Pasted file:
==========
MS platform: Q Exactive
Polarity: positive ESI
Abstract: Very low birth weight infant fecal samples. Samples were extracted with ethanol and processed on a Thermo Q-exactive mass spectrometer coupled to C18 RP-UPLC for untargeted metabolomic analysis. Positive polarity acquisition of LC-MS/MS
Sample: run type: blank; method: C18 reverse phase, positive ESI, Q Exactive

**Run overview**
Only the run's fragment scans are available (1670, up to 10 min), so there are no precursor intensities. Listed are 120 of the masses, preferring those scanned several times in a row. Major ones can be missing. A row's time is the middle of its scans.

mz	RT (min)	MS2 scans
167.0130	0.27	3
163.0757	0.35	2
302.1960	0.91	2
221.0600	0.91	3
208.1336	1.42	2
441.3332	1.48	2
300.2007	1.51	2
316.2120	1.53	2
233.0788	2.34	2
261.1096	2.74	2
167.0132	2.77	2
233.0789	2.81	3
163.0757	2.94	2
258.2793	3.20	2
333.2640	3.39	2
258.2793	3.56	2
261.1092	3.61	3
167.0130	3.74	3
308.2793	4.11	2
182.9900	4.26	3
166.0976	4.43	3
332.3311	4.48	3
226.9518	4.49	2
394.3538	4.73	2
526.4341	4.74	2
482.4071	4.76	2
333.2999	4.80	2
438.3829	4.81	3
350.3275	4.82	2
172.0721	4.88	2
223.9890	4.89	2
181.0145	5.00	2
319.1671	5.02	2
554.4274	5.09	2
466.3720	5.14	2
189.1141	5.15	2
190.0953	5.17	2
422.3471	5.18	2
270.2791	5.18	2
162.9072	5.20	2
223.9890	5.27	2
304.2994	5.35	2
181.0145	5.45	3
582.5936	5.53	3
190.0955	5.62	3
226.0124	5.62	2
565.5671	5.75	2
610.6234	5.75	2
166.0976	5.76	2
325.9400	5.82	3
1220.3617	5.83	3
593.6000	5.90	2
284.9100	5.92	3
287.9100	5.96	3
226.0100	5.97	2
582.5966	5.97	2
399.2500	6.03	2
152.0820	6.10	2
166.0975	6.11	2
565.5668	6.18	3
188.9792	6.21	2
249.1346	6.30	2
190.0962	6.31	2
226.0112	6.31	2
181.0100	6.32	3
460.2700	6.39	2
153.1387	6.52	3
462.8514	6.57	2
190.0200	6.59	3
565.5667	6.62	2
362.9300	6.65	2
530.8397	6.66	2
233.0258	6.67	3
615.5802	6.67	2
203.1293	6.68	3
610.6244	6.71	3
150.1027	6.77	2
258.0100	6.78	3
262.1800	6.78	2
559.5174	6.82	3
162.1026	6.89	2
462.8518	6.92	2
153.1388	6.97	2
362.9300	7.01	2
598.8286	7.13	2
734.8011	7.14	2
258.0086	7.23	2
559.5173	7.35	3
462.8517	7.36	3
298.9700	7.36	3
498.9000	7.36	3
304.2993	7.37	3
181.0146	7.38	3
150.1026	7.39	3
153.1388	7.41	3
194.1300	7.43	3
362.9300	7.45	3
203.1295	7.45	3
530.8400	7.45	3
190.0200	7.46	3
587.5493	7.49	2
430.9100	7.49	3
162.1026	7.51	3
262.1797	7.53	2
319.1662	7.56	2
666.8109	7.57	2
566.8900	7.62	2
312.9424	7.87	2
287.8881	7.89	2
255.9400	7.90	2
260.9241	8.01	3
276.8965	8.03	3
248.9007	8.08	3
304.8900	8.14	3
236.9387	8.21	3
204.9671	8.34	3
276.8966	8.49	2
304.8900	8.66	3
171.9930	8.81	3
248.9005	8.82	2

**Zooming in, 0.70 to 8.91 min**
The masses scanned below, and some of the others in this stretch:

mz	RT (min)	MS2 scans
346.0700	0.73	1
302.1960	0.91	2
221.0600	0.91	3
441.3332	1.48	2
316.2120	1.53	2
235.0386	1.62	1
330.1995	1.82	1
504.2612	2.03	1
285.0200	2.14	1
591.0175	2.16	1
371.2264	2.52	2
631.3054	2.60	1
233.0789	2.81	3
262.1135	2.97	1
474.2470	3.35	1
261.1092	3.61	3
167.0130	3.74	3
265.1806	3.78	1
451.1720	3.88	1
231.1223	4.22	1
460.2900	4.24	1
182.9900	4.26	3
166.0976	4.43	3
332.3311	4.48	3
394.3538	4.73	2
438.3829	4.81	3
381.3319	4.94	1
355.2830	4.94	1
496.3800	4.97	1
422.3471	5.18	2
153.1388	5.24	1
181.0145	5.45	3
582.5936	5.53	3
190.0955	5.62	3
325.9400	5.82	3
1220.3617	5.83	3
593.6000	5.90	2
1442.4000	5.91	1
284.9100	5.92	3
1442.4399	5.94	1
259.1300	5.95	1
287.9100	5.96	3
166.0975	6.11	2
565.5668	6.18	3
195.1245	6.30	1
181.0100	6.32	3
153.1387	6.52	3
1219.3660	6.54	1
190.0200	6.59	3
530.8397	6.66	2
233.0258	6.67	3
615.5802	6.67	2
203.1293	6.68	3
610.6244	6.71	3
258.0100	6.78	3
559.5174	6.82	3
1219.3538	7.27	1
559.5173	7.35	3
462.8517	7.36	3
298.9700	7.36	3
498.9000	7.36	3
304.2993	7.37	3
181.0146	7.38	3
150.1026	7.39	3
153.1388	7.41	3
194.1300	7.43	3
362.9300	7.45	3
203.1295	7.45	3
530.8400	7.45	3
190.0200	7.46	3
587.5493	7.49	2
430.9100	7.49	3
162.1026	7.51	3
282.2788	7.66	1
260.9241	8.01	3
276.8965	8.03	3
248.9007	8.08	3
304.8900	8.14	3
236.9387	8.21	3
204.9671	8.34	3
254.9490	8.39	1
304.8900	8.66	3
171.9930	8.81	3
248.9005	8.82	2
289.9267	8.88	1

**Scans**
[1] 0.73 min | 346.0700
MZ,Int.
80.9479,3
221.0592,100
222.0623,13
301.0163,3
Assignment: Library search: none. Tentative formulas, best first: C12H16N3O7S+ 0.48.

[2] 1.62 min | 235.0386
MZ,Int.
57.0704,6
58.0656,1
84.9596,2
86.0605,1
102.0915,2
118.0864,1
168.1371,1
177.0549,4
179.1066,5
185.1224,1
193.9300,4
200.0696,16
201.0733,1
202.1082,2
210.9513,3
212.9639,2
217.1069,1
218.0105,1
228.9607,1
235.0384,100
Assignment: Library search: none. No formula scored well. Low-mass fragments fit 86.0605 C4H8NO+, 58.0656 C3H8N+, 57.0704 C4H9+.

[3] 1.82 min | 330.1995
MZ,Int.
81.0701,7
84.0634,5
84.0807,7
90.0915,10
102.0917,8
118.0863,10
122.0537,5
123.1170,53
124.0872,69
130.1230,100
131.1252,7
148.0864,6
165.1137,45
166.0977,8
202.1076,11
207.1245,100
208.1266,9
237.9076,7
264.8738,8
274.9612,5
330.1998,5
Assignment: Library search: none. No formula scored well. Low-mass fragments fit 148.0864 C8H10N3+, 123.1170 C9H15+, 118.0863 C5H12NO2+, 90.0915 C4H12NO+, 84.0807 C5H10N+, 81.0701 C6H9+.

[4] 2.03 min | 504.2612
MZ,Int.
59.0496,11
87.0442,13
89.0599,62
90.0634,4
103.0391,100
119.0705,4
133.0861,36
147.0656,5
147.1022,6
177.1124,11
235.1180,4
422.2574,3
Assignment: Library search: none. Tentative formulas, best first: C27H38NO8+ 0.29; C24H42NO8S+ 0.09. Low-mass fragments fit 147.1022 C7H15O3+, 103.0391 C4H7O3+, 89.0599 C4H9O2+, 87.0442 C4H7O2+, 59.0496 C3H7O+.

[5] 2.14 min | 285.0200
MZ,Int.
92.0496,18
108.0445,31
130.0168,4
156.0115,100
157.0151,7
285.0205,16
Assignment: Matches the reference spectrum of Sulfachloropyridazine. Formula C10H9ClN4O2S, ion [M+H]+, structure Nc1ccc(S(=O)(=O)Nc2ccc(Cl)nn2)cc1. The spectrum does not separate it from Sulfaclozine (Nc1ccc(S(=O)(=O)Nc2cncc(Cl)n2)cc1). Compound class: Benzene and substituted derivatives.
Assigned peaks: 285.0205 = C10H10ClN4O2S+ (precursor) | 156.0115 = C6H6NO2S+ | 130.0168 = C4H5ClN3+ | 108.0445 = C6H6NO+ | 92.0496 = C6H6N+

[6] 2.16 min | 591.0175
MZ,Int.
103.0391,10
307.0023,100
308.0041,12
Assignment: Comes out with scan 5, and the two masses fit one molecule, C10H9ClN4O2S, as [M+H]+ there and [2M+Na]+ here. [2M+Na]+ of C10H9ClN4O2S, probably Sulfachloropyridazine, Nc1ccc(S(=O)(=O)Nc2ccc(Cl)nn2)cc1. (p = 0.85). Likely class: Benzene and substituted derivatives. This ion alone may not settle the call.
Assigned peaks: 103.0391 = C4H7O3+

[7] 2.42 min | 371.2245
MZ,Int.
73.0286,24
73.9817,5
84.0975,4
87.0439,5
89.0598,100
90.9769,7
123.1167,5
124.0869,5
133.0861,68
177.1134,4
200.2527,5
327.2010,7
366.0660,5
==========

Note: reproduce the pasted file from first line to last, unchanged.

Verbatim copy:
MS platform: Q Exactive
Polarity: positive ESI
Abstract: Very low birth weight infant fecal samples. Samples were extracted with ethanol and processed on a Thermo Q-exactive mass spectrometer coupled to C18 RP-UPLC for untargeted metabolomic analysis. Positive polarity acquisition of LC-MS/MS
Sample: run type: blank; method: C18 reverse phase, positive ESI, Q Exactive

**Run overview**
Only the run's fragment scans are available (1670, up to 10 min), so there are no precursor intensities. Listed are 120 of the masses, preferring those scanned several times in a row. Major ones can be missing. A row's time is the middle of its scans.

mz	RT (min)	MS2 scans
167.0130	0.27	3
163.0757	0.35	2
302.1960	0.91	2
221.0600	0.91	3
208.1336	1.42	2
441.3332	1.48	2
300.2007	1.51	2
316.2120	1.53	2
233.0788	2.34	2
261.1096	2.74	2
167.0132	2.77	2
233.0789	2.81	3
163.0757	2.94	2
258.2793	3.20	2
333.2640	3.39	2
258.2793	3.56	2
261.1092	3.61	3
167.0130	3.74	3
308.2793	4.11	2
182.9900	4.26	3
166.0976	4.43	3
332.3311	4.48	3
226.9518	4.49	2
394.3538	4.73	2
526.4341	4.74	2
482.4071	4.76	2
333.2999	4.80	2
438.3829	4.81	3
350.3275	4.82	2
172.0721	4.88	2
223.9890	4.89	2
181.0145	5.00	2
319.1671	5.02	2
554.4274	5.09	2
466.3720	5.14	2
189.1141	5.15	2
190.0953	5.17	2
422.3471	5.18	2
270.2791	5.18	2
162.9072	5.20	2
223.9890	5.27	2
304.2994	5.35	2
181.0145	5.45	3
582.5936	5.53	3
190.0955	5.62	3
226.0124	5.62	2
565.5671	5.75	2
610.6234	5.75	2
166.0976	5.76	2
325.9400	5.82	3
1220.3617	5.83	3
593.6000	5.90	2
284.9100	5.92	3
287.9100	5.96	3
226.0100	5.97	2
582.5966	5.97	2
399.2500	6.03	2
152.0820	6.10	2
166.0975	6.11	2
565.5668	6.18	3
188.9792	6.21	2
249.1346	6.30	2
190.0962	6.31	2
226.0112	6.31	2
181.0100	6.32	3
460.2700	6.39	2
153.1387	6.52	3
462.8514	6.57	2
190.0200	6.59	3
565.5667	6.62	2
362.9300	6.65	2
530.8397	6.66	2
233.0258	6.67	3
615.5802	6.67	2
203.1293	6.68	3
610.6244	6.71	3
150.1027	6.77	2
258.0100	6.78	3
262.1800	6.78	2
559.5174	6.82	3
162.1026	6.89	2
462.8518	6.92	2
153.1388	6.97	2
362.9300	7.01	2
598.8286	7.13	2
734.8011	7.14	2
258.0086	7.23	2
559.5173	7.35	3
462.8517	7.36	3
298.9700	7.36	3
498.9000	7.36	3
304.2993	7.37	3
181.0146	7.38	3
150.1026	7.39	3
153.1388	7.41	3
194.1300	7.43	3
362.9300	7.45	3
203.1295	7.45	3
530.8400	7.45	3
190.0200	7.46	3
587.5493	7.49	2
430.9100	7.49	3
162.1026	7.51	3
262.1797	7.53	2
319.1662	7.56	2
666.8109	7.57	2
566.8900	7.62	2
312.9424	7.87	2
287.8881	7.89	2
255.9400	7.90	2
260.9241	8.01	3
276.8965	8.03	3
248.9007	8.08	3
304.8900	8.14	3
236.9387	8.21	3
204.9671	8.34	3
276.8966	8.49	2
304.8900	8.66	3
171.9930	8.81	3
248.9005	8.82	2

**Zooming in, 0.70 to 8.91 min**
The masses scanned below, and some of the others in this stretch:

mz	RT (min)	MS2 scans
346.0700	0.73	1
302.1960	0.91	2
221.0600	0.91	3
441.3332	1.48	2
316.2120	1.53	2
235.0386	1.62	1
330.1995	1.82	1
504.2612	2.03	1
285.0200	2.14	1
591.0175	2.16	1
371.2264	2.52	2
631.3054	2.60	1
233.0789	2.81	3
262.1135	2.97	1
474.2470	3.35	1
261.1092	3.61	3
167.0130	3.74	3
265.1806	3.78	1
451.1720	3.88	1
231.1223	4.22	1
460.2900	4.24	1
182.9900	4.26	3
166.0976	4.43	3
332.3311	4.48	3
394.3538	4.73	2
438.3829	4.81	3
381.3319	4.94	1
355.2830	4.94	1
496.3800	4.97	1
422.3471	5.18	2
153.1388	5.24	1
181.0145	5.45	3
582.5936	5.53	3
190.0955	5.62	3
325.9400	5.82	3
1220.3617	5.83	3
593.6000	5.90	2
1442.4000	5.91	1
284.9100	5.92	3
1442.4399	5.94	1
259.1300	5.95	1
287.9100	5.96	3
166.0975	6.11	2
565.5668	6.18	3
195.1245	6.30	1
181.0100	6.32	3
153.1387	6.52	3
1219.3660	6.54	1
190.0200	6.59	3
530.8397	6.66	2
233.0258	6.67	3
615.5802	6.67	2
203.1293	6.68	3
610.6244	6.71	3
258.0100	6.78	3
559.5174	6.82	3
1219.3538	7.27	1
559.5173	7.35	3
462.8517	7.36	3
298.9700	7.36	3
498.9000	7.36	3
304.2993	7.37	3
181.0146	7.38	3
150.1026	7.39	3
153.1388	7.41	3
194.1300	7.43	3
362.9300	7.45	3
203.1295	7.45	3
530.8400	7.45	3
190.0200	7.46	3
587.5493	7.49	2
430.9100	7.49	3
162.1026	7.51	3
282.2788	7.66	1
260.9241	8.01	3
276.8965	8.03	3
248.9007	8.08	3
304.8900	8.14	3
236.9387	8.21	3
204.9671	8.34	3
254.9490	8.39	1
304.8900	8.66	3
171.9930	8.81	3
248.9005	8.82	2
289.9267	8.88	1

**Scans**
[1] 0.73 min | 346.0700
MZ,Int.
80.9479,3
221.0592,100
222.0623,13
301.0163,3
Assignment: Library search: none. Tentative formulas, best first: C12H16N3O7S+ 0.48.

[2] 1.62 min | 235.0386
MZ,Int.
57.0704,6
58.0656,1
84.9596,2
86.0605,1
102.0915,2
118.0864,1
168.1371,1
177.0549,4
179.1066,5
185.1224,1
193.9300,4
200.0696,16
201.0733,1
202.1082,2
210.9513,3
212.9639,2
217.1069,1
218.0105,1
228.9607,1
235.0384,100
Assignment: Library search: none. No formula scored well. Low-mass fragments fit 86.0605 C4H8NO+, 58.0656 C3H8N+, 57.0704 C4H9+.

[3] 1.82 min | 330.1995
MZ,Int.
81.0701,7
84.0634,5
84.0807,7
90.0915,10
102.0917,8
118.0863,10
122.0537,5
123.1170,53
124.0872,69
130.1230,100
131.1252,7
148.0864,6
165.1137,45
166.0977,8
202.1076,11
207.1245,100
208.1266,9
237.9076,7
264.8738,8
274.9612,5
330.1998,5
Assignment: Library search: none. No formula scored well. Low-mass fragments fit 148.0864 C8H10N3+, 123.1170 C9H15+, 118.0863 C5H12NO2+, 90.0915 C4H12NO+, 84.0807 C5H10N+, 81.0701 C6H9+.

[4] 2.03 min | 504.2612
MZ,Int.
59.0496,11
87.0442,13
89.0599,62
90.0634,4
103.0391,100
119.0705,4
133.0861,36
147.0656,5
147.1022,6
177.1124,11
235.1180,4
422.2574,3
Assignment: Library search: none. Tentative formulas, best first: C27H38NO8+ 0.29; C24H42NO8S+ 0.09. Low-mass fragments fit 147.1022 C7H15O3+, 103.0391 C4H7O3+, 89.0599 C4H9O2+, 87.0442 C4H7O2+, 59.0496 C3H7O+.

[5] 2.14 min | 285.0200
MZ,Int.
92.0496,18
108.0445,31
130.0168,4
156.0115,100
157.0151,7
285.0205,16
Assignment: Matches the reference spectrum of Sulfachloropyridazine. Formula C10H9ClN4O2S, ion [M+H]+, structure Nc1ccc(S(=O)(=O)Nc2ccc(Cl)nn2)cc1. The spectrum does not separate it from Sulfaclozine (Nc1ccc(S(=O)(=O)Nc2cncc(Cl)n2)cc1). Compound class: Benzene and substituted derivatives.
Assigned peaks: 285.0205 = C10H10ClN4O2S+ (precursor) | 156.0115 = C6H6NO2S+ | 130.0168 = C4H5ClN3+ | 108.0445 = C6H6NO+ | 92.0496 = C6H6N+

[6] 2.16 min | 591.0175
MZ,Int.
103.0391,10
307.0023,100
308.0041,12
Assignment: Comes out with scan 5, and the two masses fit one molecule, C10H9ClN4O2S, as [M+H]+ there and [2M+Na]+ here. [2M+Na]+ of C10H9ClN4O2S, probably Sulfachloropyridazine, Nc1ccc(S(=O)(=O)Nc2ccc(Cl)nn2)cc1. (p = 0.85). Likely class: Benzene and substituted derivatives. This ion alone may not settle the call.
Assigned peaks: 103.0391 = C4H7O3+

[7] 2.42 min | 371.2245
MZ,Int.
73.0286,24
73.9817,5
84.0975,4
87.0439,5
89.0598,100
90.9769,7
123.1167,5
124.0869,5
133.0861,68
177.1134,4
200.2527,5
327.2010,7
366.0660,5